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April

May 3, 2012

Towards the end of March I undertook a physically and emotionally demanding journey by public transport cross-country to Saffron Walden, with my mother in a wheelchair.

What a beautiful place! I was bowled over by it.

The 600-year-old former maltings building was until recently a Youth Hostel. Alas, no longer.

There is a very fine museum and the ruins of a 12th century castle.

The church is built of a mixture of stone and local flint.

Many of the houses are decorated with patterns made by stamping a mould onto wet plaster (pargeting). Most of these patterns are geometrical: waves, chequers and zigzags.

The second photo shows stylised saffron crocus flowers. In the museum I saw the wooden mould used for this pattern.

Here is a view of part of the Bridge End Gardens. It was a perfect spring day and I didn’t see another soul there.

In the early years of the 2nd World War the folk of Saffron Walden raised a large sum of money to sponsor a ship for the Royal Navy. That ship was HMS Lapwing and she took part in the D-day landings and escorted eight convoys to Murmansk and Archangel. The purpose of our visit was to remember, with the Lapwing Association, the men who went down when the ship was torpedoed on 20th March 1945 and sank within 20 minutes with the loss of 158 lives. My father was the Navigating Officer and he was one of 61 survivors picked out of the Arctic Sea. He was 23 years old and I was an unborn baby. He never spoke to us of this experience.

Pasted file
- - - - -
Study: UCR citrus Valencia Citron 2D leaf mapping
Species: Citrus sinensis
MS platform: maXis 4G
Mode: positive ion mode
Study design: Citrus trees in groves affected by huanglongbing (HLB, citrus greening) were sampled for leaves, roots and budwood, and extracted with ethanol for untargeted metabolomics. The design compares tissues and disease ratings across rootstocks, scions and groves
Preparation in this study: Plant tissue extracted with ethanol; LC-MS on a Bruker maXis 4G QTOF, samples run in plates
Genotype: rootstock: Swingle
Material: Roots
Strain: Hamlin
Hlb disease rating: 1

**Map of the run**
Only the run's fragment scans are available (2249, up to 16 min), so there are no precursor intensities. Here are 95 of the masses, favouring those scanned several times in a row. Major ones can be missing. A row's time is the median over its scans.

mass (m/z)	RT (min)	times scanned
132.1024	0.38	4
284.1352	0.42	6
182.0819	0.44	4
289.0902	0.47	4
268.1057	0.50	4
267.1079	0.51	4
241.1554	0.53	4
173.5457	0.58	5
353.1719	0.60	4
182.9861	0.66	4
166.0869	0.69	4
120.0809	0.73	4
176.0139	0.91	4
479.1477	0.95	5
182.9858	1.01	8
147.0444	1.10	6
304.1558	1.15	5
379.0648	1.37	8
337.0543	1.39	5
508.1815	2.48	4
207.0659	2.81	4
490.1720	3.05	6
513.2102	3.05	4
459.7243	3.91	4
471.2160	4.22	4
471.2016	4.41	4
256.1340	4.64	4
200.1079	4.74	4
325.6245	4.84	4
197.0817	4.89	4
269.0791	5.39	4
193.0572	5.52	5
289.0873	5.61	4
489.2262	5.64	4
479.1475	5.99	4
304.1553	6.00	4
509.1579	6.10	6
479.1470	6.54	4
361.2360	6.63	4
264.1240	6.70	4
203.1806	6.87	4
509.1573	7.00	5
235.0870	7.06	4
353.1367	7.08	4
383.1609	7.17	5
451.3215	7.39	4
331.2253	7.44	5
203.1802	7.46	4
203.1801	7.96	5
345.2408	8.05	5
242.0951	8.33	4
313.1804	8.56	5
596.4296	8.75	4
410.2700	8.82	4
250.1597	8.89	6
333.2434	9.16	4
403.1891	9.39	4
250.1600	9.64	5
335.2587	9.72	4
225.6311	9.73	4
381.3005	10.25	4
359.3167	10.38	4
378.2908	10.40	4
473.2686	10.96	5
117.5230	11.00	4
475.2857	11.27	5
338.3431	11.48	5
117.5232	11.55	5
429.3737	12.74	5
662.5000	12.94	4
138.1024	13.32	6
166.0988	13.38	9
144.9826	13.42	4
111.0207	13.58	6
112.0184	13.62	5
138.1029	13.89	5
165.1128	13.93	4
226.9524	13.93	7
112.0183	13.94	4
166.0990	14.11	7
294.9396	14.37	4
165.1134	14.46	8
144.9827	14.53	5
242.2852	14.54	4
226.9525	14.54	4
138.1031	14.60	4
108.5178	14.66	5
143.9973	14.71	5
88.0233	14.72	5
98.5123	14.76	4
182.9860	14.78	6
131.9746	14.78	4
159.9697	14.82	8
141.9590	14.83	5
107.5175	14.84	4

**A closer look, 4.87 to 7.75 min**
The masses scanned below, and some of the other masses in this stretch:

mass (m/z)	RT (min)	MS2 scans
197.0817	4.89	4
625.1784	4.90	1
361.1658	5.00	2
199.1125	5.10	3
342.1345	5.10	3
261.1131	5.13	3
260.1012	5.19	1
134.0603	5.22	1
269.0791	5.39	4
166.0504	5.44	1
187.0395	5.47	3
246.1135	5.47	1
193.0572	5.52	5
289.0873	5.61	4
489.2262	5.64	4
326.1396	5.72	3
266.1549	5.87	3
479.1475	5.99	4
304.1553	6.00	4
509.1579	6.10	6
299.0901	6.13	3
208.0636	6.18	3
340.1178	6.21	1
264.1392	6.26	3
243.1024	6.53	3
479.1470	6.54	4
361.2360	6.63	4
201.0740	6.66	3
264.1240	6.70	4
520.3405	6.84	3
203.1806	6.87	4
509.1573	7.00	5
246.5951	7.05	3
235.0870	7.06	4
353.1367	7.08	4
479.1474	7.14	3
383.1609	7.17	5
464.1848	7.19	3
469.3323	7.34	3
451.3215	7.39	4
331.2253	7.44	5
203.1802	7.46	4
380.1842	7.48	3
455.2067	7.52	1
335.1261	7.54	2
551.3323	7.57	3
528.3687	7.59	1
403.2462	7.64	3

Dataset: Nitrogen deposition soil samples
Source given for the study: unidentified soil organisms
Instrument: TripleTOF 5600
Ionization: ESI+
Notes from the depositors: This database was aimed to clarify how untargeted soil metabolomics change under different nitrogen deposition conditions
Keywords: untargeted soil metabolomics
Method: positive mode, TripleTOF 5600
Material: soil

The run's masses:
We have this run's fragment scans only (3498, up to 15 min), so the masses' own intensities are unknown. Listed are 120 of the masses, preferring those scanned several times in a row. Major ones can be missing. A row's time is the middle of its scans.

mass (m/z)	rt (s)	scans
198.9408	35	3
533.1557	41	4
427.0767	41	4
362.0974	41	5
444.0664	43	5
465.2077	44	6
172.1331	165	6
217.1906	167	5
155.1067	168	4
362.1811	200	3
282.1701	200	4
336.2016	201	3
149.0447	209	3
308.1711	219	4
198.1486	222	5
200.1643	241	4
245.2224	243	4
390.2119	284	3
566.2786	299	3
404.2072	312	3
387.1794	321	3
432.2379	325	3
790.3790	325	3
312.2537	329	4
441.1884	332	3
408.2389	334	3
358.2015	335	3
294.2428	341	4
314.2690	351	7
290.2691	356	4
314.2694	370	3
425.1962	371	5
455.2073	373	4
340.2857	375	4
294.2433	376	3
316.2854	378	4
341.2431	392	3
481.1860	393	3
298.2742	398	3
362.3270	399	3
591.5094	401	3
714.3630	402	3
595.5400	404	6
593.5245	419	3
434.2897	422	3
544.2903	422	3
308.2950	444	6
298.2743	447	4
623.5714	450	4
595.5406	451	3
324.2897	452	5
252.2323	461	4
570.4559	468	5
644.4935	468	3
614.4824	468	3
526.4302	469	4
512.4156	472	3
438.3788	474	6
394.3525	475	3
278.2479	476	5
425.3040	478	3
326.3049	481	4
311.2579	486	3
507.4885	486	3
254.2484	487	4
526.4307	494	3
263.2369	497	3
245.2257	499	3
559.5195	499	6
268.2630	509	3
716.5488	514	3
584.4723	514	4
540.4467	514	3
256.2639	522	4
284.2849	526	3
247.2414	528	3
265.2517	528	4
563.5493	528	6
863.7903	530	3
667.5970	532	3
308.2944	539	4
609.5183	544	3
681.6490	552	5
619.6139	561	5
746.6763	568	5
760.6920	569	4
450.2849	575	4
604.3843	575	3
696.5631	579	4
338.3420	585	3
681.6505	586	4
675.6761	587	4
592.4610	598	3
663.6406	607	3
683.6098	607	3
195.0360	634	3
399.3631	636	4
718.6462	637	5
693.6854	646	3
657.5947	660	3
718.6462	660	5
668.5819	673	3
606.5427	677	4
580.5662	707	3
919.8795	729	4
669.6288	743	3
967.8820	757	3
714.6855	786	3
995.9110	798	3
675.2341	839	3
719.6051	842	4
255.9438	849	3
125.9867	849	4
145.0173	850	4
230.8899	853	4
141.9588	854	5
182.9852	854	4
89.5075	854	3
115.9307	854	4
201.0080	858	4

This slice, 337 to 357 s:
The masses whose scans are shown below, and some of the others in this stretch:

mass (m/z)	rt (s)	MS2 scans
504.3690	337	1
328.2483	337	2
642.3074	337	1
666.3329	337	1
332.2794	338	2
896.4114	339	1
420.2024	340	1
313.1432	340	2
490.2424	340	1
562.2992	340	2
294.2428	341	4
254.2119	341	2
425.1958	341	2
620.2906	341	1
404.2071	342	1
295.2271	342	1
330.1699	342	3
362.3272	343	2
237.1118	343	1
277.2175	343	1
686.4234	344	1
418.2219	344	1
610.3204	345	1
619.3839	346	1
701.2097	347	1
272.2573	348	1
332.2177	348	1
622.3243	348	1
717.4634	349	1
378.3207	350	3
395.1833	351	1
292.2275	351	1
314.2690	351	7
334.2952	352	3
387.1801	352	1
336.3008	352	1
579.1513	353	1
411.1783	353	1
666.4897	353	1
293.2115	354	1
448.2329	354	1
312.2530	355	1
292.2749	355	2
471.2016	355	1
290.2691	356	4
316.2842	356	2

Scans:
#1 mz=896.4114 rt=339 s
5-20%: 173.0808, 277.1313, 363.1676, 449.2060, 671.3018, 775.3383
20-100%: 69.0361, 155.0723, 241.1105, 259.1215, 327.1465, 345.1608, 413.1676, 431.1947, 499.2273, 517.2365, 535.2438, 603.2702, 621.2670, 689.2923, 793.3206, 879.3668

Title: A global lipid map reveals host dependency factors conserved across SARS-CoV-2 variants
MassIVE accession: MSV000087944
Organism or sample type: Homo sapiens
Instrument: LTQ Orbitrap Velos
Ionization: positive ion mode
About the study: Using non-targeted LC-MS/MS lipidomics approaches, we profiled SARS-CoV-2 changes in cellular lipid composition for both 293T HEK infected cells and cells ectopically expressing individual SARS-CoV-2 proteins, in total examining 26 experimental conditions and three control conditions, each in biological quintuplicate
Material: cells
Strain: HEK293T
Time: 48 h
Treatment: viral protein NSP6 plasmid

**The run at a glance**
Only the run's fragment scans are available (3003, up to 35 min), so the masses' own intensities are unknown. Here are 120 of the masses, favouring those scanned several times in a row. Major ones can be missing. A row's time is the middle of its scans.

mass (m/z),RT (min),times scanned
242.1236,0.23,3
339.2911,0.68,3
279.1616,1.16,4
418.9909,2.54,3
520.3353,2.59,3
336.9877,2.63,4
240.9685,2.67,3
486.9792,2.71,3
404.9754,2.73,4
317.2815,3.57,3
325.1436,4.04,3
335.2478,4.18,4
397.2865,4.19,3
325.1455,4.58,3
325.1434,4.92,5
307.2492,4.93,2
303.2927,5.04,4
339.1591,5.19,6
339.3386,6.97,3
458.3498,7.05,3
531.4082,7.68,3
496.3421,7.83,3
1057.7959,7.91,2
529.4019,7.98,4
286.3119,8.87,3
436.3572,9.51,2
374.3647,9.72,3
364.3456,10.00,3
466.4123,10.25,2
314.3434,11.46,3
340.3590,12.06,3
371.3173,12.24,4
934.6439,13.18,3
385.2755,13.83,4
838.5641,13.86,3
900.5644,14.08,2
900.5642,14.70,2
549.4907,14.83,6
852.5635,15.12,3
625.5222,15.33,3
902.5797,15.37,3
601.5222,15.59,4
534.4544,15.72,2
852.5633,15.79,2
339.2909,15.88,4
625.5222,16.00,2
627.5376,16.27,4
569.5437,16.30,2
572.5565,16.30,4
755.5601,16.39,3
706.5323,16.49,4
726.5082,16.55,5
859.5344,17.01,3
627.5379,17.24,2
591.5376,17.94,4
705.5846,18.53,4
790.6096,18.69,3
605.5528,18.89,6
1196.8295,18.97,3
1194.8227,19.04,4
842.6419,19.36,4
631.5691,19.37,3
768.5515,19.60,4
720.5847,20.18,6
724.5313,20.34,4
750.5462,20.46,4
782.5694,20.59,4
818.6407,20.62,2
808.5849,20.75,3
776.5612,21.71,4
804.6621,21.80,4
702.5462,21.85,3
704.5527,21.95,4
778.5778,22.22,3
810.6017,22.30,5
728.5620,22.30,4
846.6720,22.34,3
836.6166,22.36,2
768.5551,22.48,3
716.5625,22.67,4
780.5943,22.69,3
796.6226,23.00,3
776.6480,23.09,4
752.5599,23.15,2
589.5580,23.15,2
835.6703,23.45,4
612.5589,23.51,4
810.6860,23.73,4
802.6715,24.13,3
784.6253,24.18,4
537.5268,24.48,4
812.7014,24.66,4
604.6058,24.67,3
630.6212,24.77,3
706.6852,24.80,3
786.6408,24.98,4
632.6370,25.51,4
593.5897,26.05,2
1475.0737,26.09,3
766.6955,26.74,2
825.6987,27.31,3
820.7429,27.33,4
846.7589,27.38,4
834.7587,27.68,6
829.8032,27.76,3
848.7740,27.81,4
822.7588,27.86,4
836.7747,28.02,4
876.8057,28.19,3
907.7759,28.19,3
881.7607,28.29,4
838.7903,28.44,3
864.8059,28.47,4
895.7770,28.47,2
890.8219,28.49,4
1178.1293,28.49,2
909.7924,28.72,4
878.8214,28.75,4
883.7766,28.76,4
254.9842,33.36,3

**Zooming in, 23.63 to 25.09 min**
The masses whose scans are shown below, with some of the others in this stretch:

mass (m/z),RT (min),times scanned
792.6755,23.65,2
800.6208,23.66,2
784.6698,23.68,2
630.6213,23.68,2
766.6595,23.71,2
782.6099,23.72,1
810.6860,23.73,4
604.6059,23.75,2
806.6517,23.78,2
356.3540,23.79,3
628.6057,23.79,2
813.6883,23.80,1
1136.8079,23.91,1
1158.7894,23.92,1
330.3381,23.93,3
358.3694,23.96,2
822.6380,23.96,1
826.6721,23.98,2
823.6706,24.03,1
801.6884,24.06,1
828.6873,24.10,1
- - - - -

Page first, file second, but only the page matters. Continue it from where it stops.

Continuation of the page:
Three of the survivors are still alive. I had the great privilege of meeting one of them, Tommy Jess. Here he is with his wife, grand-daughter and grandson-in-law.

After the ceremony I went for a long walk, in the course of which I found the Turf Maze. This, being unicursal, is actually a labyrinth or “Troytown”.

It was exactly what I needed. Walking the labyrinth calmed and stilled and centred me.

Afterwards I sat on a bench and wrote about it, and as I missed a meeting of ABCD (Artists’ Book Club at the Dove) on that day I decided that when I was home again I would make a book .

I painted cartridge-paper with a mixture of methyl-cellulose paste and acrylic paint, and used the end of a paintbrush to scratch words and other marks into the wet paste.

The book is called “What the Labyrinth told me”. It is large, messy, primitive and very physical.

I hope to show photos of the finished book next time.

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